And Another Thing …
Author: Eoin Colfer
Pages [hardcover]: 273
Opening Lines: If you own a copy of the Hitchhiker’s Guide to the Galaxy, then one of the alst things you would be likely to type into its v-board would be the very same title of that particular Sub-Etha volume. As presumably, since you have a copy, you already know all about the most remarkable book ever to come out of the great publishing coporations of Ursa Minor.
Memorable Quote: The Hitchhiker’s Guide is a hundred percent accurate. Reality, however, is not as reliable.
Favorite Character: Ford Prefect
Arthur has traveled the length, breadth, and depth of known, and unknown, space. He has stumbled forward and backward through time. He has been blown up, reassembled, cruelly imprisoned, horribly released, and colorfully insulted more than is strictly necessary. And of course Arthur Dent has comprehensively failed to grasp the meaning of life, the universe, and everything.
Arthur has finally made it home to Earth, but that does not mean he has escaped his fate.
Arthur’s chances of getting his hands on a decent cuppa have evaporated rapidly, along with all the world’s oceans. For no sooner has he touched down on the planet Earth than he finds out that it is about to be blown up . . . again.
And Another Thing . . . is the rather unexpected, but very welcome, sixth installment of the Hitchhiker’s Guide to the Galaxy series. It features a pantheon of unemployed gods, everyone’s favorite renegade Galactic President, a lovestruck green alien, an irritating computer, and at least one very large slab of cheese.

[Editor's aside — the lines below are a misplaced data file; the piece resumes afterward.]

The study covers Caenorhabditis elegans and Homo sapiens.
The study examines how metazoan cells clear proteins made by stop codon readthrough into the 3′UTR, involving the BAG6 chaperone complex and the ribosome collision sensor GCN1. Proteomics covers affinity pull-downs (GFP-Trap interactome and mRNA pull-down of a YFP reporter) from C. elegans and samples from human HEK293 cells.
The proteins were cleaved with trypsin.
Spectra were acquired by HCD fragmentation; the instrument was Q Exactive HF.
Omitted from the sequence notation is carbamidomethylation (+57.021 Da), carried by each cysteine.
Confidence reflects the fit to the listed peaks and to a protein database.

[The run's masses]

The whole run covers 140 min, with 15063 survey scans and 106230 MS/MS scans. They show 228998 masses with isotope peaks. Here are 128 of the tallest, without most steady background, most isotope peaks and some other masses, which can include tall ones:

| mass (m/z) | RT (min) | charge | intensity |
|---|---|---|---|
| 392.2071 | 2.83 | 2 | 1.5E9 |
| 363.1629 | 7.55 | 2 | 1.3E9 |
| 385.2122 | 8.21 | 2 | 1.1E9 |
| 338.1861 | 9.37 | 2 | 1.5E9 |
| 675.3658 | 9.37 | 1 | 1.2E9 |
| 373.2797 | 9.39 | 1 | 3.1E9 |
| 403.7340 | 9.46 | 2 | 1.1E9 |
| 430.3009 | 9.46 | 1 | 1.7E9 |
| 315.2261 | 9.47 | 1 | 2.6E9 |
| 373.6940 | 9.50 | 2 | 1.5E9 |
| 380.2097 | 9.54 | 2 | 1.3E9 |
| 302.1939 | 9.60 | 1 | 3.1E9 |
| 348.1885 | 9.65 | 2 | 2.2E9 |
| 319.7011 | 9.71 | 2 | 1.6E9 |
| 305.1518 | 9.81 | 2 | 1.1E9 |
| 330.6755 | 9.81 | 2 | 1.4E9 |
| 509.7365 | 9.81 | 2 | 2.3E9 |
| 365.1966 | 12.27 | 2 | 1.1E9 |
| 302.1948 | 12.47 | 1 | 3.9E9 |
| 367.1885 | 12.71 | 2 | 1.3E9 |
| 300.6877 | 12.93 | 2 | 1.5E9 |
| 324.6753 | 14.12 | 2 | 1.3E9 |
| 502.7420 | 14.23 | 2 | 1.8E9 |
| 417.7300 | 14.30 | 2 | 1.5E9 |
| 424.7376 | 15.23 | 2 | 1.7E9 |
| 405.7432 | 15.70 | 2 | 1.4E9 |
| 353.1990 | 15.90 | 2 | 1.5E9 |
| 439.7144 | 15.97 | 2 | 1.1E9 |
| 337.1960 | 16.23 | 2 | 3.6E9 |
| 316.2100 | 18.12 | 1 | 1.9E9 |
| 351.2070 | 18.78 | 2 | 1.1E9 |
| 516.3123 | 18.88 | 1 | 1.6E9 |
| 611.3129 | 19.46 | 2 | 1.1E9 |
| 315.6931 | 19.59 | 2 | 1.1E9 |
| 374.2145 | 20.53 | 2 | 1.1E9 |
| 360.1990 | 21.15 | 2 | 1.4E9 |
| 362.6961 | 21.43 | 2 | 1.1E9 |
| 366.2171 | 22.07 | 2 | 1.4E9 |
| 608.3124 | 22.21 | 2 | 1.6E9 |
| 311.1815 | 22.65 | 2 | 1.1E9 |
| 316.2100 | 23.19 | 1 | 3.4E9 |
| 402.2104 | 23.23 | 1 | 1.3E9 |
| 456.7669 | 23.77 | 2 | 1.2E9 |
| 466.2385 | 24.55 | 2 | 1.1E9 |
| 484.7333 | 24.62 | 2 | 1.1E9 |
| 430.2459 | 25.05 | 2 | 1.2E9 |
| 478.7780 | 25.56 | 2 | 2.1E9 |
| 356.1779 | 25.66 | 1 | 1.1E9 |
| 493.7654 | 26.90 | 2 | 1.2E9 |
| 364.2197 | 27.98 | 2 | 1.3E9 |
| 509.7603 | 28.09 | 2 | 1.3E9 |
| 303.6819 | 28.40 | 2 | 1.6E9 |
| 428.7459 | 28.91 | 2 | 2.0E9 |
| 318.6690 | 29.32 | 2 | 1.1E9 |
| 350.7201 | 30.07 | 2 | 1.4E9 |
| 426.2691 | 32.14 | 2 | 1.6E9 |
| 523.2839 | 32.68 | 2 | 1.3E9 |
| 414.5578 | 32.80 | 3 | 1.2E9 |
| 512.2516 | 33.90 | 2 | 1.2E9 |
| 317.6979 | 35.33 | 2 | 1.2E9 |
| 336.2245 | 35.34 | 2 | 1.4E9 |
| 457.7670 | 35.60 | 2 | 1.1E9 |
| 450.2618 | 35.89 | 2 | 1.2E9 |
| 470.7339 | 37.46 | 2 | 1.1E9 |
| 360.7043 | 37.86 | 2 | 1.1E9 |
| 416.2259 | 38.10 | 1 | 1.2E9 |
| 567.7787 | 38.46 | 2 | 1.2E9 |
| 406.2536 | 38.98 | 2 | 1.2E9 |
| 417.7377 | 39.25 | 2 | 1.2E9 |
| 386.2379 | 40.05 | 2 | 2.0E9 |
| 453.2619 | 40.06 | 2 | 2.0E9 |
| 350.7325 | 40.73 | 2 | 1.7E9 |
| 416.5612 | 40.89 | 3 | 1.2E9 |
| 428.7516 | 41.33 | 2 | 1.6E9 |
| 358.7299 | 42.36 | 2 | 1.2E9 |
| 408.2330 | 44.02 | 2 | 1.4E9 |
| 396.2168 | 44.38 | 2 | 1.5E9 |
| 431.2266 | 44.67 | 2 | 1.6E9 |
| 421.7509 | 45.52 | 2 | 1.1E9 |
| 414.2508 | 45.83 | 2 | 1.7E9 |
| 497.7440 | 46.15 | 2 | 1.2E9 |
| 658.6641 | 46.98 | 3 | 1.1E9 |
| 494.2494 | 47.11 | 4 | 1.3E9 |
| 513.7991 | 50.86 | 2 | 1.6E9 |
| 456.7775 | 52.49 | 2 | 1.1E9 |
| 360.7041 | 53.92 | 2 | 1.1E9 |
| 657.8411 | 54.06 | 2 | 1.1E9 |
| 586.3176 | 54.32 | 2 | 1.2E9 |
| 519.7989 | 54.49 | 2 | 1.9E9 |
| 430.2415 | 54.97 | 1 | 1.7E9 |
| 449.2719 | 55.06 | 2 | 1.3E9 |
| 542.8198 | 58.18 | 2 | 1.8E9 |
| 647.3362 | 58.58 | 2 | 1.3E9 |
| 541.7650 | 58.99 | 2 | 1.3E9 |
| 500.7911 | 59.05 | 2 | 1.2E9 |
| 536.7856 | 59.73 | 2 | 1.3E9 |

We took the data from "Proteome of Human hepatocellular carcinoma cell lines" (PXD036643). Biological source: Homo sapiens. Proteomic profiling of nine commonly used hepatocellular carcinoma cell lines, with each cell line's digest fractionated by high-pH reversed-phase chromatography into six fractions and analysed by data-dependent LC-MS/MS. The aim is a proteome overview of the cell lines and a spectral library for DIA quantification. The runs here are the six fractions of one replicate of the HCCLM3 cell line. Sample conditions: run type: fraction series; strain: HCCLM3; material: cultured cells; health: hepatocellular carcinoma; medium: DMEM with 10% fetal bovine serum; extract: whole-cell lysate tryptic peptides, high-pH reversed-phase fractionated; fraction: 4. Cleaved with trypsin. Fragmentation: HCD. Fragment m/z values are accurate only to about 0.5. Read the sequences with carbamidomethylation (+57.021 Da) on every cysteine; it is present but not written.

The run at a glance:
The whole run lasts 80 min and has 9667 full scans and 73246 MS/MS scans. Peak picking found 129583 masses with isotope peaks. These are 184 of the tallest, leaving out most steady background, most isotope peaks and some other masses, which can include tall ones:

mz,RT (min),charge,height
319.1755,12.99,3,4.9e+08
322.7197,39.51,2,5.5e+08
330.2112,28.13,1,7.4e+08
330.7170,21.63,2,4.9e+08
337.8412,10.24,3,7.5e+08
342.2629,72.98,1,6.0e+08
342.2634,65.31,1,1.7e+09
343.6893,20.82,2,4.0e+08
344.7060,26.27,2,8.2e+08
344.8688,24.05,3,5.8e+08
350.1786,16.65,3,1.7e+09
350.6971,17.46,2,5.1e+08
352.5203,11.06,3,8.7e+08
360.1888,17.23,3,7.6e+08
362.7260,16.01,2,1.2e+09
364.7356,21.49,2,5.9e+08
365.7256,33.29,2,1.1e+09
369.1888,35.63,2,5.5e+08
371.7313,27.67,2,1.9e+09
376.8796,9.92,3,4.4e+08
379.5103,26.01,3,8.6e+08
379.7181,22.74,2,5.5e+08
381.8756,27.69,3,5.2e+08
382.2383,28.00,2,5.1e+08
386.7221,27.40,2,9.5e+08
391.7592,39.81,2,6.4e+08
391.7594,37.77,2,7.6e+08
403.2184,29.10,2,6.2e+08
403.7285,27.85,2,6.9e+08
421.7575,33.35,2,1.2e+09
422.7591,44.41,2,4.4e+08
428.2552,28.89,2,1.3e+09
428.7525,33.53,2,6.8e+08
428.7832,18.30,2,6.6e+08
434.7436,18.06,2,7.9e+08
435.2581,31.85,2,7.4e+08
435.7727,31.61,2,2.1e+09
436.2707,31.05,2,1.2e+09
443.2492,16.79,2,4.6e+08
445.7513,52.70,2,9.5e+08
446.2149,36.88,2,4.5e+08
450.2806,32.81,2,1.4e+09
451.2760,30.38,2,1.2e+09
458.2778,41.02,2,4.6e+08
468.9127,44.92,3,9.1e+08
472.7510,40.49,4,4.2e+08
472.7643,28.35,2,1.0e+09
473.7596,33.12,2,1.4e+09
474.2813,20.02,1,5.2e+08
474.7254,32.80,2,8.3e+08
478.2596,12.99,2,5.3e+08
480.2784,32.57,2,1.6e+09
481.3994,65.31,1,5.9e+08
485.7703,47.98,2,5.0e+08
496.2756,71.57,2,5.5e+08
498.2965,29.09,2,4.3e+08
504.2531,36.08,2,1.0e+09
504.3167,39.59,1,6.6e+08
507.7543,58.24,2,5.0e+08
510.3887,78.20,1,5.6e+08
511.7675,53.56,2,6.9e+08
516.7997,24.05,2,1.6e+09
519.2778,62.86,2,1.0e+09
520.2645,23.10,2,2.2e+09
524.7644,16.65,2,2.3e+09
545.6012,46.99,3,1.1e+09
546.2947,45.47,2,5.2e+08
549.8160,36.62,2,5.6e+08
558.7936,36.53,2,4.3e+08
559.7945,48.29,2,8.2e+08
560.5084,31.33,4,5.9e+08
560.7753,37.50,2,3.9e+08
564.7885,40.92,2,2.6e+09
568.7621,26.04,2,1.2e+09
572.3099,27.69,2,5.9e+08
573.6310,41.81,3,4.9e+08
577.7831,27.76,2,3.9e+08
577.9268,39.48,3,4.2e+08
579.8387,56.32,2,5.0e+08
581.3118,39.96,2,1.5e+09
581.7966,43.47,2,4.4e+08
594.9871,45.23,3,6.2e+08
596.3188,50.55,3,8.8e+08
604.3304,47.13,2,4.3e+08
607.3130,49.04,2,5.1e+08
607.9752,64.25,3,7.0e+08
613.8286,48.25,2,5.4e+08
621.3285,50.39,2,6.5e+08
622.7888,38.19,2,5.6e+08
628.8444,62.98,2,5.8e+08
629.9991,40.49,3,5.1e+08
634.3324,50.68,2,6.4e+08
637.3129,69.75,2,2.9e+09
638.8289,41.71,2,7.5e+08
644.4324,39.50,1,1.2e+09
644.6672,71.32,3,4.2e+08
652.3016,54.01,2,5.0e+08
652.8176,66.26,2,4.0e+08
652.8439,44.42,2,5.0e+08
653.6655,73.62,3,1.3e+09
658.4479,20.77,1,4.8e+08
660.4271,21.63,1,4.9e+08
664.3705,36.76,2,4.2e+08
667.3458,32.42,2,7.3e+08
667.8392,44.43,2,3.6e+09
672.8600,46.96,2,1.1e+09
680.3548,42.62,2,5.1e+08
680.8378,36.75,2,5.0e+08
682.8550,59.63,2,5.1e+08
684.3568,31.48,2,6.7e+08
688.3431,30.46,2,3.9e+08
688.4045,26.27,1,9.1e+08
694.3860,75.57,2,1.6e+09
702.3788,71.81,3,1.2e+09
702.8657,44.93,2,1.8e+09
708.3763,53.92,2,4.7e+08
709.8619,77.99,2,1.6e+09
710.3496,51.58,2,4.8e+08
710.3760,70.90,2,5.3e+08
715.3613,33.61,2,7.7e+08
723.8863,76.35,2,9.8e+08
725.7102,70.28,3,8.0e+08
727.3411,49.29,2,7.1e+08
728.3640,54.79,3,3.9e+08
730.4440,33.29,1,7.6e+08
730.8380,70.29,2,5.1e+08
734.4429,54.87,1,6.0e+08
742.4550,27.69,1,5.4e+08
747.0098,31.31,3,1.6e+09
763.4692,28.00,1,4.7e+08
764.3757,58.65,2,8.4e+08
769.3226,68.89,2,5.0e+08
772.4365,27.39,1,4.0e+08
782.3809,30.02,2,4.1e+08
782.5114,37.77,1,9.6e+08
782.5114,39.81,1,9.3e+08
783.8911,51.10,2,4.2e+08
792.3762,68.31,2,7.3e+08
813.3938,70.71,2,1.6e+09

I love Douglas Adams, and when I heard that there was a new installment of Hitchhiker’s, I was ecstatic but a little wary. I knew before I started that Eoin Colfer was an amazing author, and now knowing that he wrote this with the permission of Douglas Adams’ widow, I like him even more. He writes that he’s a fan of Hitchhiker’s, and I think that he captured the randomness that all fans of Douglas Adams loved.
Eoin Colfer continues in the sixth installment with a different writing style than Douglas Adams, which is to be expected. Little ‘Guide Notes’ are inserted here and there-random breaks in the writing to explain something, sometimes unnecessarily but it’s all in good fun. Eoin Colfer writing is full of humor and wit, but almost nervous seems serious, which makes this novel a fast and fun read.
I’d recommend And Another Thing . . . for any fan of Hitchhiker’s, Douglas Adams, Eoin Colfer, or someone just looking for a book that’ll make them laugh. And Another Thing . . . gets 5/5 stars from me.
Have you read any of the Hitchhiker’s books? Want me to review any of the previous five books? Comment below!